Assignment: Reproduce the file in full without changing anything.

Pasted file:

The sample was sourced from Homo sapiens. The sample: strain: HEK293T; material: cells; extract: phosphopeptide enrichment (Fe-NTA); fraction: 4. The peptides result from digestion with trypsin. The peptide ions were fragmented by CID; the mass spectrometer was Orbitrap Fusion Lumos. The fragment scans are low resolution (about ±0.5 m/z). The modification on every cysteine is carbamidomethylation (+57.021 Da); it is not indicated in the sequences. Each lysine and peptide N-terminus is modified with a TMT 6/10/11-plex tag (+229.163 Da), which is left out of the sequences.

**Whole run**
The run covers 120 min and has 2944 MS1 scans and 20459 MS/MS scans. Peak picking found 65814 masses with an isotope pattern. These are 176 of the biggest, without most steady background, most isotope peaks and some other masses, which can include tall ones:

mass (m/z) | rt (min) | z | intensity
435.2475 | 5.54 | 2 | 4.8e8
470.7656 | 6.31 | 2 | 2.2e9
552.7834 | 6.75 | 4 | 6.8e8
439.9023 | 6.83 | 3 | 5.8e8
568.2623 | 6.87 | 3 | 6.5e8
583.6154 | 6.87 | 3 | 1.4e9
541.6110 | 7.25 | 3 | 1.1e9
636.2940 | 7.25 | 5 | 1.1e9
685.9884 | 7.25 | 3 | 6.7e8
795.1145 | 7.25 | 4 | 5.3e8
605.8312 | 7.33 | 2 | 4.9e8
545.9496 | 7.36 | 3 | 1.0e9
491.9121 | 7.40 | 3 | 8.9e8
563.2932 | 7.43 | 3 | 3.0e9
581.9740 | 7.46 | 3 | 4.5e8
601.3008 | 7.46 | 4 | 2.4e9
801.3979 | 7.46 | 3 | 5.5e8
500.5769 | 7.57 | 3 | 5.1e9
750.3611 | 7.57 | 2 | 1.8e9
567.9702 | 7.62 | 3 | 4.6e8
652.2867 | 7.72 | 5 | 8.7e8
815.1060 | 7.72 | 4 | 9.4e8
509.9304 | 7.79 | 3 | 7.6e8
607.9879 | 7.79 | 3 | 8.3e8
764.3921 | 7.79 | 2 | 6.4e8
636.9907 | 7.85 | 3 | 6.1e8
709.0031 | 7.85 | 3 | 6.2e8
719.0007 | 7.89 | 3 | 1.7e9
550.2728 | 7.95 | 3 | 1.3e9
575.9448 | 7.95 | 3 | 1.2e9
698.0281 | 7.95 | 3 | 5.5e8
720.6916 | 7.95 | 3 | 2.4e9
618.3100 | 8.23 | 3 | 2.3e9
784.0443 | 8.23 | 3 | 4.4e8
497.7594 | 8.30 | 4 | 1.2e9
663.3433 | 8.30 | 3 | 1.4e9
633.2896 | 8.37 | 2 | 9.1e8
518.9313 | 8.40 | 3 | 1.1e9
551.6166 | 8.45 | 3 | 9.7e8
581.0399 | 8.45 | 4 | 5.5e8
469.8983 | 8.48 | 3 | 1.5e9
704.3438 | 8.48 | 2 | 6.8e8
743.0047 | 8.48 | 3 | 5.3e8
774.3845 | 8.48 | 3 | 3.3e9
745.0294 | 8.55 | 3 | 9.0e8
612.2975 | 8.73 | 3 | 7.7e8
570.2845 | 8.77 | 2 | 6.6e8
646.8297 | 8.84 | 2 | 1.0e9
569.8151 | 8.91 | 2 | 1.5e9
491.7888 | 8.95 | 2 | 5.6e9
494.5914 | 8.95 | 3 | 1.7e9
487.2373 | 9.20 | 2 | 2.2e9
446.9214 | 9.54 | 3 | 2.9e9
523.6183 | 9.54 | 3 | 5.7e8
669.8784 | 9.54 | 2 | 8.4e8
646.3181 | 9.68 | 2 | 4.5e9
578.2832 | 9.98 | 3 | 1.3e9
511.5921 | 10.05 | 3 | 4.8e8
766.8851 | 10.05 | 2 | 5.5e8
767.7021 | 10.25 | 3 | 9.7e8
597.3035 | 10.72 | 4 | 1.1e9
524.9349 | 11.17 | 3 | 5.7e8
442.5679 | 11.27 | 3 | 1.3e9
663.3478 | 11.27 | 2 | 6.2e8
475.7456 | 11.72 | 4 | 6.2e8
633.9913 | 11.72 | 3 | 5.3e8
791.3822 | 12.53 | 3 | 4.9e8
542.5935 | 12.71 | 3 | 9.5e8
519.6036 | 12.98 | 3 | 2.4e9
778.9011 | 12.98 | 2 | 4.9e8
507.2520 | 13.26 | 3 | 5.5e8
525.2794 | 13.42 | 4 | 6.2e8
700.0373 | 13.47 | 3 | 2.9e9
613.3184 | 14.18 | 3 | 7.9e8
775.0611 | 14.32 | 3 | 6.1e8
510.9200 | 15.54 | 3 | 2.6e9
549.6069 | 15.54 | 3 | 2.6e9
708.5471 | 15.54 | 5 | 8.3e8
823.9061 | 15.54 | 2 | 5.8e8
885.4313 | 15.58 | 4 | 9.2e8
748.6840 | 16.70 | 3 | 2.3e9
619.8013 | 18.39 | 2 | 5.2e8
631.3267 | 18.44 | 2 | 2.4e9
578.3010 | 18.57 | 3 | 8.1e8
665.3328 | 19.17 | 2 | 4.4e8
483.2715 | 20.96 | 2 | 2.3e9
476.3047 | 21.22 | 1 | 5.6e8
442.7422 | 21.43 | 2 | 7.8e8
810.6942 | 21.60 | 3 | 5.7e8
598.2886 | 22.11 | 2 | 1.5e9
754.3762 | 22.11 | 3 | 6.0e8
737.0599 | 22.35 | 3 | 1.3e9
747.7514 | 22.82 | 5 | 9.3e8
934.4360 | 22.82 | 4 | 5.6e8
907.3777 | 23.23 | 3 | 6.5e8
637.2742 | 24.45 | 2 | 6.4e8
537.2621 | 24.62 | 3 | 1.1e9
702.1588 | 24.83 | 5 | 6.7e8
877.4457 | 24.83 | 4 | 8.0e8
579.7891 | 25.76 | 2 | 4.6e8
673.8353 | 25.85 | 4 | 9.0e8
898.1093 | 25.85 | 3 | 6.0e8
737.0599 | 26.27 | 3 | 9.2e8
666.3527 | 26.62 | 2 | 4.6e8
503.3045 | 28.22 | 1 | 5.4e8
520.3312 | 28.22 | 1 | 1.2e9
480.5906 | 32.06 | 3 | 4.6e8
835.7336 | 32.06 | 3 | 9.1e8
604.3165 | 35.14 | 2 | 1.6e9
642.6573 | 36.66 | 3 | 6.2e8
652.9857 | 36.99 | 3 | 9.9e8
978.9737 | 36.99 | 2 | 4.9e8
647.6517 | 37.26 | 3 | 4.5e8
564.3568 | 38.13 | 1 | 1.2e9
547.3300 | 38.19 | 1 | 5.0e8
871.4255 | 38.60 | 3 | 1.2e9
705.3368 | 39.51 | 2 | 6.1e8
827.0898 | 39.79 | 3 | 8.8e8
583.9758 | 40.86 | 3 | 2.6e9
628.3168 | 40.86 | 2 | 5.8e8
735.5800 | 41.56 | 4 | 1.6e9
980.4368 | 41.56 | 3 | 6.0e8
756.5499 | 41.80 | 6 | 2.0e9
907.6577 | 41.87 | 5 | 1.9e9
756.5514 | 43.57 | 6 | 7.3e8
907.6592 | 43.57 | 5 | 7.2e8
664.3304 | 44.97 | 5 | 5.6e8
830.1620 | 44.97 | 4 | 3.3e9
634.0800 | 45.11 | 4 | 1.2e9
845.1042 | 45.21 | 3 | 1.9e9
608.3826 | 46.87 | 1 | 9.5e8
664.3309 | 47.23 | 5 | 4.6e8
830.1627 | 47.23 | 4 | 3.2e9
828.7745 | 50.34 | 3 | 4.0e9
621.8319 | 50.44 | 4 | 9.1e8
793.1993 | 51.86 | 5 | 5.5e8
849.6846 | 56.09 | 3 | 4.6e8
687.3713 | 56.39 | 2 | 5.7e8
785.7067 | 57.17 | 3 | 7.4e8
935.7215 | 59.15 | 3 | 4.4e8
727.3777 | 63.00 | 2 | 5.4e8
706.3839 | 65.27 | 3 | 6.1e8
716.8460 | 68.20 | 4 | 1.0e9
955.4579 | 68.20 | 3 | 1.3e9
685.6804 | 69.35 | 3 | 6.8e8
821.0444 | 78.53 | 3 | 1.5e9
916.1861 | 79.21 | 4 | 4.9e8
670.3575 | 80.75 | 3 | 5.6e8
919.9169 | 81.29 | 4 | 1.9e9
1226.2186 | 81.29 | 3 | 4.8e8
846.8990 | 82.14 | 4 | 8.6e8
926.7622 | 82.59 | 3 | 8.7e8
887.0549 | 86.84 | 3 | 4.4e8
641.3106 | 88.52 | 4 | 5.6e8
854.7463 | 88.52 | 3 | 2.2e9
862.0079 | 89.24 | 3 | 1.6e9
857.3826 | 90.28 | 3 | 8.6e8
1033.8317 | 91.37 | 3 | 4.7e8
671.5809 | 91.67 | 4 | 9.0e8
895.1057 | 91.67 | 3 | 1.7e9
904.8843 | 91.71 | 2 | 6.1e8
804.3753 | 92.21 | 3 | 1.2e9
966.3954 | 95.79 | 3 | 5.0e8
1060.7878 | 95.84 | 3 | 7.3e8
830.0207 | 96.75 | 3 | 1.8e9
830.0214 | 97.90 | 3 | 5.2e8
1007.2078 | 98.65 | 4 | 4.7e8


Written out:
The sample was sourced from Homo sapiens. The sample: strain: HEK293T; material: cells; extract: phosphopeptide enrichment (Fe-NTA); fraction: 4. The peptides result from digestion with trypsin. The peptide ions were fragmented by CID; the mass spectrometer was Orbitrap Fusion Lumos. The fragment scans are low resolution (about ±0.5 m/z). The modification on every cysteine is carbamidomethylation (+57.021 Da); it is not indicated in the sequences. Each lysine and peptide N-terminus is modified with a TMT 6/10/11-plex tag (+229.163 Da), which is left out of the sequences.

**Whole run**
The run covers 120 min and has 2944 MS1 scans and 20459 MS/MS scans. Peak picking found 65814 masses with an isotope pattern. These are 176 of the biggest, without most steady background, most isotope peaks and some other masses, which can include tall ones:

mass (m/z) | rt (min) | z | intensity
435.2475 | 5.54 | 2 | 4.8e8
470.7656 | 6.31 | 2 | 2.2e9
552.7834 | 6.75 | 4 | 6.8e8
439.9023 | 6.83 | 3 | 5.8e8
568.2623 | 6.87 | 3 | 6.5e8
583.6154 | 6.87 | 3 | 1.4e9
541.6110 | 7.25 | 3 | 1.1e9
636.2940 | 7.25 | 5 | 1.1e9
685.9884 | 7.25 | 3 | 6.7e8
795.1145 | 7.25 | 4 | 5.3e8
605.8312 | 7.33 | 2 | 4.9e8
545.9496 | 7.36 | 3 | 1.0e9
491.9121 | 7.40 | 3 | 8.9e8
563.2932 | 7.43 | 3 | 3.0e9
581.9740 | 7.46 | 3 | 4.5e8
601.3008 | 7.46 | 4 | 2.4e9
801.3979 | 7.46 | 3 | 5.5e8
500.5769 | 7.57 | 3 | 5.1e9
750.3611 | 7.57 | 2 | 1.8e9
567.9702 | 7.62 | 3 | 4.6e8
652.2867 | 7.72 | 5 | 8.7e8
815.1060 | 7.72 | 4 | 9.4e8
509.9304 | 7.79 | 3 | 7.6e8
607.9879 | 7.79 | 3 | 8.3e8
764.3921 | 7.79 | 2 | 6.4e8
636.9907 | 7.85 | 3 | 6.1e8
709.0031 | 7.85 | 3 | 6.2e8
719.0007 | 7.89 | 3 | 1.7e9
550.2728 | 7.95 | 3 | 1.3e9
575.9448 | 7.95 | 3 | 1.2e9
698.0281 | 7.95 | 3 | 5.5e8
720.6916 | 7.95 | 3 | 2.4e9
618.3100 | 8.23 | 3 | 2.3e9
784.0443 | 8.23 | 3 | 4.4e8
497.7594 | 8.30 | 4 | 1.2e9
663.3433 | 8.30 | 3 | 1.4e9
633.2896 | 8.37 | 2 | 9.1e8
518.9313 | 8.40 | 3 | 1.1e9
551.6166 | 8.45 | 3 | 9.7e8
581.0399 | 8.45 | 4 | 5.5e8
469.8983 | 8.48 | 3 | 1.5e9
704.3438 | 8.48 | 2 | 6.8e8
743.0047 | 8.48 | 3 | 5.3e8
774.3845 | 8.48 | 3 | 3.3e9
745.0294 | 8.55 | 3 | 9.0e8
612.2975 | 8.73 | 3 | 7.7e8
570.2845 | 8.77 | 2 | 6.6e8
646.8297 | 8.84 | 2 | 1.0e9
569.8151 | 8.91 | 2 | 1.5e9
491.7888 | 8.95 | 2 | 5.6e9
494.5914 | 8.95 | 3 | 1.7e9
487.2373 | 9.20 | 2 | 2.2e9
446.9214 | 9.54 | 3 | 2.9e9
523.6183 | 9.54 | 3 | 5.7e8
669.8784 | 9.54 | 2 | 8.4e8
646.3181 | 9.68 | 2 | 4.5e9
578.2832 | 9.98 | 3 | 1.3e9
511.5921 | 10.05 | 3 | 4.8e8
766.8851 | 10.05 | 2 | 5.5e8
767.7021 | 10.25 | 3 | 9.7e8
597.3035 | 10.72 | 4 | 1.1e9
524.9349 | 11.17 | 3 | 5.7e8
442.5679 | 11.27 | 3 | 1.3e9
663.3478 | 11.27 | 2 | 6.2e8
475.7456 | 11.72 | 4 | 6.2e8
633.9913 | 11.72 | 3 | 5.3e8
791.3822 | 12.53 | 3 | 4.9e8
542.5935 | 12.71 | 3 | 9.5e8
519.6036 | 12.98 | 3 | 2.4e9
778.9011 | 12.98 | 2 | 4.9e8
507.2520 | 13.26 | 3 | 5.5e8
525.2794 | 13.42 | 4 | 6.2e8
700.0373 | 13.47 | 3 | 2.9e9
613.3184 | 14.18 | 3 | 7.9e8
775.0611 | 14.32 | 3 | 6.1e8
510.9200 | 15.54 | 3 | 2.6e9
549.6069 | 15.54 | 3 | 2.6e9
708.5471 | 15.54 | 5 | 8.3e8
823.9061 | 15.54 | 2 | 5.8e8
885.4313 | 15.58 | 4 | 9.2e8
748.6840 | 16.70 | 3 | 2.3e9
619.8013 | 18.39 | 2 | 5.2e8
631.3267 | 18.44 | 2 | 2.4e9
578.3010 | 18.57 | 3 | 8.1e8
665.3328 | 19.17 | 2 | 4.4e8
483.2715 | 20.96 | 2 | 2.3e9
476.3047 | 21.22 | 1 | 5.6e8
442.7422 | 21.43 | 2 | 7.8e8
810.6942 | 21.60 | 3 | 5.7e8
598.2886 | 22.11 | 2 | 1.5e9
754.3762 | 22.11 | 3 | 6.0e8
737.0599 | 22.35 | 3 | 1.3e9
747.7514 | 22.82 | 5 | 9.3e8
934.4360 | 22.82 | 4 | 5.6e8
907.3777 | 23.23 | 3 | 6.5e8
637.2742 | 24.45 | 2 | 6.4e8
537.2621 | 24.62 | 3 | 1.1e9
702.1588 | 24.83 | 5 | 6.7e8
877.4457 | 24.83 | 4 | 8.0e8
579.7891 | 25.76 | 2 | 4.6e8
673.8353 | 25.85 | 4 | 9.0e8
898.1093 | 25.85 | 3 | 6.0e8
737.0599 | 26.27 | 3 | 9.2e8
666.3527 | 26.62 | 2 | 4.6e8
503.3045 | 28.22 | 1 | 5.4e8
520.3312 | 28.22 | 1 | 1.2e9
480.5906 | 32.06 | 3 | 4.6e8
835.7336 | 32.06 | 3 | 9.1e8
604.3165 | 35.14 | 2 | 1.6e9
642.6573 | 36.66 | 3 | 6.2e8
652.9857 | 36.99 | 3 | 9.9e8
978.9737 | 36.99 | 2 | 4.9e8
647.6517 | 37.26 | 3 | 4.5e8
564.3568 | 38.13 | 1 | 1.2e9
547.3300 | 38.19 | 1 | 5.0e8
871.4255 | 38.60 | 3 | 1.2e9
705.3368 | 39.51 | 2 | 6.1e8
827.0898 | 39.79 | 3 | 8.8e8
583.9758 | 40.86 | 3 | 2.6e9
628.3168 | 40.86 | 2 | 5.8e8
735.5800 | 41.56 | 4 | 1.6e9
980.4368 | 41.56 | 3 | 6.0e8
756.5499 | 41.80 | 6 | 2.0e9
907.6577 | 41.87 | 5 | 1.9e9
756.5514 | 43.57 | 6 | 7.3e8
907.6592 | 43.57 | 5 | 7.2e8
664.3304 | 44.97 | 5 | 5.6e8
830.1620 | 44.97 | 4 | 3.3e9
634.0800 | 45.11 | 4 | 1.2e9
845.1042 | 45.21 | 3 | 1.9e9
608.3826 | 46.87 | 1 | 9.5e8
664.3309 | 47.23 | 5 | 4.6e8
830.1627 | 47.23 | 4 | 3.2e9
828.7745 | 50.34 | 3 | 4.0e9
621.8319 | 50.44 | 4 | 9.1e8
793.1993 | 51.86 | 5 | 5.5e8
849.6846 | 56.09 | 3 | 4.6e8
687.3713 | 56.39 | 2 | 5.7e8
785.7067 | 57.17 | 3 | 7.4e8
935.7215 | 59.15 | 3 | 4.4e8
727.3777 | 63.00 | 2 | 5.4e8
706.3839 | 65.27 | 3 | 6.1e8
716.8460 | 68.20 | 4 | 1.0e9
955.4579 | 68.20 | 3 | 1.3e9
685.6804 | 69.35 | 3 | 6.8e8
821.0444 | 78.53 | 3 | 1.5e9
916.1861 | 79.21 | 4 | 4.9e8
670.3575 | 80.75 | 3 | 5.6e8
919.9169 | 81.29 | 4 | 1.9e9
1226.2186 | 81.29 | 3 | 4.8e8
846.8990 | 82.14 | 4 | 8.6e8
926.7622 | 82.59 | 3 | 8.7e8
887.0549 | 86.84 | 3 | 4.4e8
641.3106 | 88.52 | 4 | 5.6e8
854.7463 | 88.52 | 3 | 2.2e9
862.0079 | 89.24 | 3 | 1.6e9
857.3826 | 90.28 | 3 | 8.6e8
1033.8317 | 91.37 | 3 | 4.7e8
671.5809 | 91.67 | 4 | 9.0e8
895.1057 | 91.67 | 3 | 1.7e9
904.8843 | 91.71 | 2 | 6.1e8
804.3753 | 92.21 | 3 | 1.2e9
966.3954 | 95.79 | 3 | 5.0e8
1060.7878 | 95.84 | 3 | 7.3e8
830.0207 | 96.75 | 3 | 1.8e9
830.0214 | 97.90 | 3 | 5.2e8
1007.2078 | 98.65 | 4 | 4.7e8